The Gospel of Jesus contrasts with our society, which seeks prestige, fame, to attract attention, to be recognized, to shine, to possess riches… Even our consecrated life is affected and infected by the desires of the world and we can often feel overwhelmed by the challenges and goals that we impose on ourselves and want to achieve. The Holy Father warns us of the danger of “careerism” in religious and priestly life. Francis says that careerism is the plague for priests and one of the most horrible forms of worldliness (Audience with Spanish archbishops, on the occasion of the 125th anniversary of the creation of the Pontifical Spanish College of St. Joseph in Rome. April 1, 2017). We have not come to consecrated life or to the Order to climb the ladder or to make a career, we have come to live in holiness of life in community and to bring God to our brothers. It is not wrong to have big dreams and aspirations in life, but without forgetting that dreams are usually forged and are made of small gestures and details, even those to which we do not give the least importance. In fact, Pope Francis has more than once reminded us that there are three words that define people: permission, thanks and forgiveness (Pope Francis to couples in Krakow on July 29, 2016). Indeed, it is in those little things that we stake our being or not being for God, because little things done with love have a taste of eternity (St. Therese of the Child Jesus). And because holiness does not depend simply on the greatness of our actions, but on the intensity of the love that accompanies those actions. In the words of Augustine: put love into the things you do and things will have meaning, take love away from them and they will become empty (Sermon 138, 2). The secret to holiness is to do the ordinary things of daily life with extraordinary love every day. That is the key!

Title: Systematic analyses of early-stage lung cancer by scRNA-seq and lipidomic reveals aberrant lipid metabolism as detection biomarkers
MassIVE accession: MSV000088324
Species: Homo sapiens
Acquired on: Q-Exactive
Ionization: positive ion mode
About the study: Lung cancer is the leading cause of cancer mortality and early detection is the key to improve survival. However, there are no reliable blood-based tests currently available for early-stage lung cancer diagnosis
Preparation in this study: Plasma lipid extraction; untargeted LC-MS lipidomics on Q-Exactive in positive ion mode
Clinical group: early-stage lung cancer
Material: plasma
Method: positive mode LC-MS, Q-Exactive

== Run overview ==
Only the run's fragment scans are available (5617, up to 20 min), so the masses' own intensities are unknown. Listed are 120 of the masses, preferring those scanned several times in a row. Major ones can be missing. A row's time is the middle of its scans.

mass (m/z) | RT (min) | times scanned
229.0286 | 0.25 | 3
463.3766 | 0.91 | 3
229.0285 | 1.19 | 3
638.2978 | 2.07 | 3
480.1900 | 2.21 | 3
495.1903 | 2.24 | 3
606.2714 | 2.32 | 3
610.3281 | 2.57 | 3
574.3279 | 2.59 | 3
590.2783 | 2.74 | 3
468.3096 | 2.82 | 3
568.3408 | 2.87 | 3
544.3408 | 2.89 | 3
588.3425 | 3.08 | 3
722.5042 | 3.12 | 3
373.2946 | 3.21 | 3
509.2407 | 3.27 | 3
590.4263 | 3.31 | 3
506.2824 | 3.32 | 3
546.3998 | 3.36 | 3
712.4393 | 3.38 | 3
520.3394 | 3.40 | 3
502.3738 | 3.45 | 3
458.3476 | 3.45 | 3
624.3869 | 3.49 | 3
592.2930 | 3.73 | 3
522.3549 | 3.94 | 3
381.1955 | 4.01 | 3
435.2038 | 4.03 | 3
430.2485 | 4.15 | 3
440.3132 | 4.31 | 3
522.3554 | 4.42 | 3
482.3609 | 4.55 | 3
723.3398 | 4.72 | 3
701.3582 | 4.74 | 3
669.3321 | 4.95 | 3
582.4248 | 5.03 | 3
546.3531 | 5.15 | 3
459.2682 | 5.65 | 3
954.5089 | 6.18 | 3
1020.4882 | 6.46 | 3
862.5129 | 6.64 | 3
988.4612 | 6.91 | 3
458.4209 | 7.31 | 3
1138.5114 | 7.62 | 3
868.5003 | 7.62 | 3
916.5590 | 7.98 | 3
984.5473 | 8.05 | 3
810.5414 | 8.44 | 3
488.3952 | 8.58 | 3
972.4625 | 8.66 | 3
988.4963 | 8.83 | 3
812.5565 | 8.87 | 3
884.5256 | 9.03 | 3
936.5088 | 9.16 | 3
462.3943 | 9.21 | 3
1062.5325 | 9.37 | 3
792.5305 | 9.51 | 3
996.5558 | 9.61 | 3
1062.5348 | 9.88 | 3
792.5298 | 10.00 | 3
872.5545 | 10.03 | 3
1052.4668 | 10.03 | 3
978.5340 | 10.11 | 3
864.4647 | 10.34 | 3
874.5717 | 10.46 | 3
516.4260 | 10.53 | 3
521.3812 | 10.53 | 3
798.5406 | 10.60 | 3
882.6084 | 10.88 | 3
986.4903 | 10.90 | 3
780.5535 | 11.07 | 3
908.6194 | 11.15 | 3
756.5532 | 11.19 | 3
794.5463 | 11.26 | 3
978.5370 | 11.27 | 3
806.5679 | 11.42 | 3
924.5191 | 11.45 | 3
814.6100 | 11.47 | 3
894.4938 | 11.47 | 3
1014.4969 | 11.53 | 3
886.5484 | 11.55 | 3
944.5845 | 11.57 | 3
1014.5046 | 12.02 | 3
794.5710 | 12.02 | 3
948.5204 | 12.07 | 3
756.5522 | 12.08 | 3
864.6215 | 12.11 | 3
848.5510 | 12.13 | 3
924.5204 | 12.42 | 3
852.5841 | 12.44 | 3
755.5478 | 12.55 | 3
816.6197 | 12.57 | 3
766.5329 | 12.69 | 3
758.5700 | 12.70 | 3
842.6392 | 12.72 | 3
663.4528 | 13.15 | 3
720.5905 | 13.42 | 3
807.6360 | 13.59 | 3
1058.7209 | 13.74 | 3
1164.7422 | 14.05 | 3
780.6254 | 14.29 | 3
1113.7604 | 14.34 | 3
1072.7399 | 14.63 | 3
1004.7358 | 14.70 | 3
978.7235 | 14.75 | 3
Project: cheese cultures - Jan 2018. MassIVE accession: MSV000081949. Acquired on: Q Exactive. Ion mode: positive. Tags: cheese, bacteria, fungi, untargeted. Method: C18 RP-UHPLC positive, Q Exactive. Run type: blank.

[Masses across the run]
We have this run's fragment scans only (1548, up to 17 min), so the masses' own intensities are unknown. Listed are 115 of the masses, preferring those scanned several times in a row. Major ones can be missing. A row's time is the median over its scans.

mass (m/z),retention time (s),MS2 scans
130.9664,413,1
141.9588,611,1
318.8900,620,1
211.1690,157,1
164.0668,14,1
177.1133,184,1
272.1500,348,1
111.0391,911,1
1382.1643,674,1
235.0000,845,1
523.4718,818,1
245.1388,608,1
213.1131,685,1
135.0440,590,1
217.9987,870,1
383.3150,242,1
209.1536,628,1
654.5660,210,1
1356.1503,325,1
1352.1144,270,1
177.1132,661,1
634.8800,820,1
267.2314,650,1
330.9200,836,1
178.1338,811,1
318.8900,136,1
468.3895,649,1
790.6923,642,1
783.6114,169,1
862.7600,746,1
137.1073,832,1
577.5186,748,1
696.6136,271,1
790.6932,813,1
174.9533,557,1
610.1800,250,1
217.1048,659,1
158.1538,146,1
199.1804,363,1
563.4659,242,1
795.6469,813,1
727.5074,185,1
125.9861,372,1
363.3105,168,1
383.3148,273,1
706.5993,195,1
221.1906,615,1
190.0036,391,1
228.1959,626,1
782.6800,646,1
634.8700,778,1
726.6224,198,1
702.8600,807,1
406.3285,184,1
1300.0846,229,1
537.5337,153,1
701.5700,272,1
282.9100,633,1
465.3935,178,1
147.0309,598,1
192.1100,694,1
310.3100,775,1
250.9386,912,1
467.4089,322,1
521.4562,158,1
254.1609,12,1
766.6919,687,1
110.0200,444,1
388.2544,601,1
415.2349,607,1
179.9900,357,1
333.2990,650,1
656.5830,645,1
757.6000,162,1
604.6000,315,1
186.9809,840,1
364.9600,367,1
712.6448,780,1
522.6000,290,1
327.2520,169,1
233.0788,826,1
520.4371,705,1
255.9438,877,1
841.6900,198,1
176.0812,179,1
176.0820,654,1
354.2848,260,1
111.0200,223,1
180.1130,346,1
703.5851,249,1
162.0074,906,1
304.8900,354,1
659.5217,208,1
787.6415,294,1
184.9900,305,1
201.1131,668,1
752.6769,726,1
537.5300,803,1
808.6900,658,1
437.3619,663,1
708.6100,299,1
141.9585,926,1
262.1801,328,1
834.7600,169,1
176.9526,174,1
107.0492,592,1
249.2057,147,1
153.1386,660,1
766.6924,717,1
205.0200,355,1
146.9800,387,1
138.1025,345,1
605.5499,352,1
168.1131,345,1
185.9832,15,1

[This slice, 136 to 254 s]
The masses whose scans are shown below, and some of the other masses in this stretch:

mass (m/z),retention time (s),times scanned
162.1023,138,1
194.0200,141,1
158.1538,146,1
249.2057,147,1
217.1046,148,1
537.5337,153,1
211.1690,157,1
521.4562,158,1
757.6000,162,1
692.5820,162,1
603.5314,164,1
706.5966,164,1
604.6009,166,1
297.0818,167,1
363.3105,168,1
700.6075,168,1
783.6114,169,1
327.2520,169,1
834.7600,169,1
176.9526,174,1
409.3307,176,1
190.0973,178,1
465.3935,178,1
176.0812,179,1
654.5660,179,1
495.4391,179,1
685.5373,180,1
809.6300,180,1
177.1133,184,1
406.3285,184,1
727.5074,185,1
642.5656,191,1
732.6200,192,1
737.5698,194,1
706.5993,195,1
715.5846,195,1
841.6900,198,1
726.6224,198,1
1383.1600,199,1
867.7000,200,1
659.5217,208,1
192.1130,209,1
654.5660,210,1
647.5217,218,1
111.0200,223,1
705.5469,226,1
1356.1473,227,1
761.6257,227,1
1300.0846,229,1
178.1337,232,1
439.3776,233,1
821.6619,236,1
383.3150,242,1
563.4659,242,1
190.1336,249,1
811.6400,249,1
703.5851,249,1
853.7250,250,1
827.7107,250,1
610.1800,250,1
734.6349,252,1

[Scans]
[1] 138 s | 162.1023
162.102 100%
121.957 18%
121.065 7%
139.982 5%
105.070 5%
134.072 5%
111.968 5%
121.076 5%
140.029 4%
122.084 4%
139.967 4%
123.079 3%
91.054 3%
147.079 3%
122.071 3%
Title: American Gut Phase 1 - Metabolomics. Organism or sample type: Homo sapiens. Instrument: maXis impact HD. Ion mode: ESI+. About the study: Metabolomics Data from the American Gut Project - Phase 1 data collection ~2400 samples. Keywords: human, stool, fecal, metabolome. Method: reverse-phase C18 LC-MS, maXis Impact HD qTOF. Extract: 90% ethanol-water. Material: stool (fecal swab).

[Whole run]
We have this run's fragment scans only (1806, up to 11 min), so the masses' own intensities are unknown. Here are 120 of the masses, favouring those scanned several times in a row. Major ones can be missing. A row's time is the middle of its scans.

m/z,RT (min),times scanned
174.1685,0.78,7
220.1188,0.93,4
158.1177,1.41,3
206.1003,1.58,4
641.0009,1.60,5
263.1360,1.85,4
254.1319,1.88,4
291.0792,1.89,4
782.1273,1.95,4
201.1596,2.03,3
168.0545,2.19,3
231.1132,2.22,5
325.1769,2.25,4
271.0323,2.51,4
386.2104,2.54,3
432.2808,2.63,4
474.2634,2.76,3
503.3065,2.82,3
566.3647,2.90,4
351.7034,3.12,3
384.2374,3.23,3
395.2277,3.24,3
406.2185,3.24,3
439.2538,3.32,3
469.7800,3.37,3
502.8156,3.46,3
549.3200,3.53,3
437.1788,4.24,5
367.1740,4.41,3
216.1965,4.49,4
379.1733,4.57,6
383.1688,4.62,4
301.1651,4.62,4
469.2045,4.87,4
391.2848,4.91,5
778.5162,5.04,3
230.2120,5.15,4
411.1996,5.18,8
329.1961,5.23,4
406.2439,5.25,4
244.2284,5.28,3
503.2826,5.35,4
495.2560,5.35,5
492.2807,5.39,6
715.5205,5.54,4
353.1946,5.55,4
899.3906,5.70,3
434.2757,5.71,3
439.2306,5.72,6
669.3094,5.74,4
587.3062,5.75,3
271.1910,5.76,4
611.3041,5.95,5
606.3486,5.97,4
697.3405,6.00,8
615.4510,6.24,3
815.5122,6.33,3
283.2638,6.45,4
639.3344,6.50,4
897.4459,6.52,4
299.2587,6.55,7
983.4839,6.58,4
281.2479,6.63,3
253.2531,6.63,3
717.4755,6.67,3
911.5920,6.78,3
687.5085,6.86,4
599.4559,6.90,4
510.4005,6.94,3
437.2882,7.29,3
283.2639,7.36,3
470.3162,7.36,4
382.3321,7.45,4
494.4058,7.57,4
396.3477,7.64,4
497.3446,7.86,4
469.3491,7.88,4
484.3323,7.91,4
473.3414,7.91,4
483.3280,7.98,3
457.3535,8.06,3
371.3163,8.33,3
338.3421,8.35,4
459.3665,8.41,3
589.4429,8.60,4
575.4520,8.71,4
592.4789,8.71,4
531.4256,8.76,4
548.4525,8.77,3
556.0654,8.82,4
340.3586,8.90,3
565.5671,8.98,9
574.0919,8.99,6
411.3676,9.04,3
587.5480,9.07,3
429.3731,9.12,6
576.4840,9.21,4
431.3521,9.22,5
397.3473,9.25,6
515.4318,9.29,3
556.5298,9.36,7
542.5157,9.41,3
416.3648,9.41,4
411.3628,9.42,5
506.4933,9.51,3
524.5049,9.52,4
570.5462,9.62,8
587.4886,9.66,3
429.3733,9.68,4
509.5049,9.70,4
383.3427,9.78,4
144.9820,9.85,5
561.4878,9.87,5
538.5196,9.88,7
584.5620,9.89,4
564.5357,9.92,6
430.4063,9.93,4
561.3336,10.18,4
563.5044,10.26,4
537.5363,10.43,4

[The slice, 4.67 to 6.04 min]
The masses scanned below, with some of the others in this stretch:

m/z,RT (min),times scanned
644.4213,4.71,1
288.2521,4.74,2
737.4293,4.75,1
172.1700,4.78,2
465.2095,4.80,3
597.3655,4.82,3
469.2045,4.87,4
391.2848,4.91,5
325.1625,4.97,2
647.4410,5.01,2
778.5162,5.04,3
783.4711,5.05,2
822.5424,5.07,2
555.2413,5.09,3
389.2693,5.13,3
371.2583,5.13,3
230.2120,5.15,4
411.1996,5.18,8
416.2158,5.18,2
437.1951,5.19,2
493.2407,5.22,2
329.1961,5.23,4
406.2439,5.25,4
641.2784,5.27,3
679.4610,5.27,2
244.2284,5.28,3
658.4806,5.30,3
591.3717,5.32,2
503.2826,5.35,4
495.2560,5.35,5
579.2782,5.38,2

When we do things with love, with dedication and devotion, no matter how small they may seem, they take on an eternal dimension. A simple gesture of kindness to a person in need, a word of encouragement to someone who is suffering, an act of service to those around us, a glass of water to one who is thirsty, all these seemingly insignificant acts can have a significant impact on people’s lives and on our own souls. Let us not forget the proverb attributed to the writer Eduardo Galeano that says: many small people, in small places, doing small things, can change the world.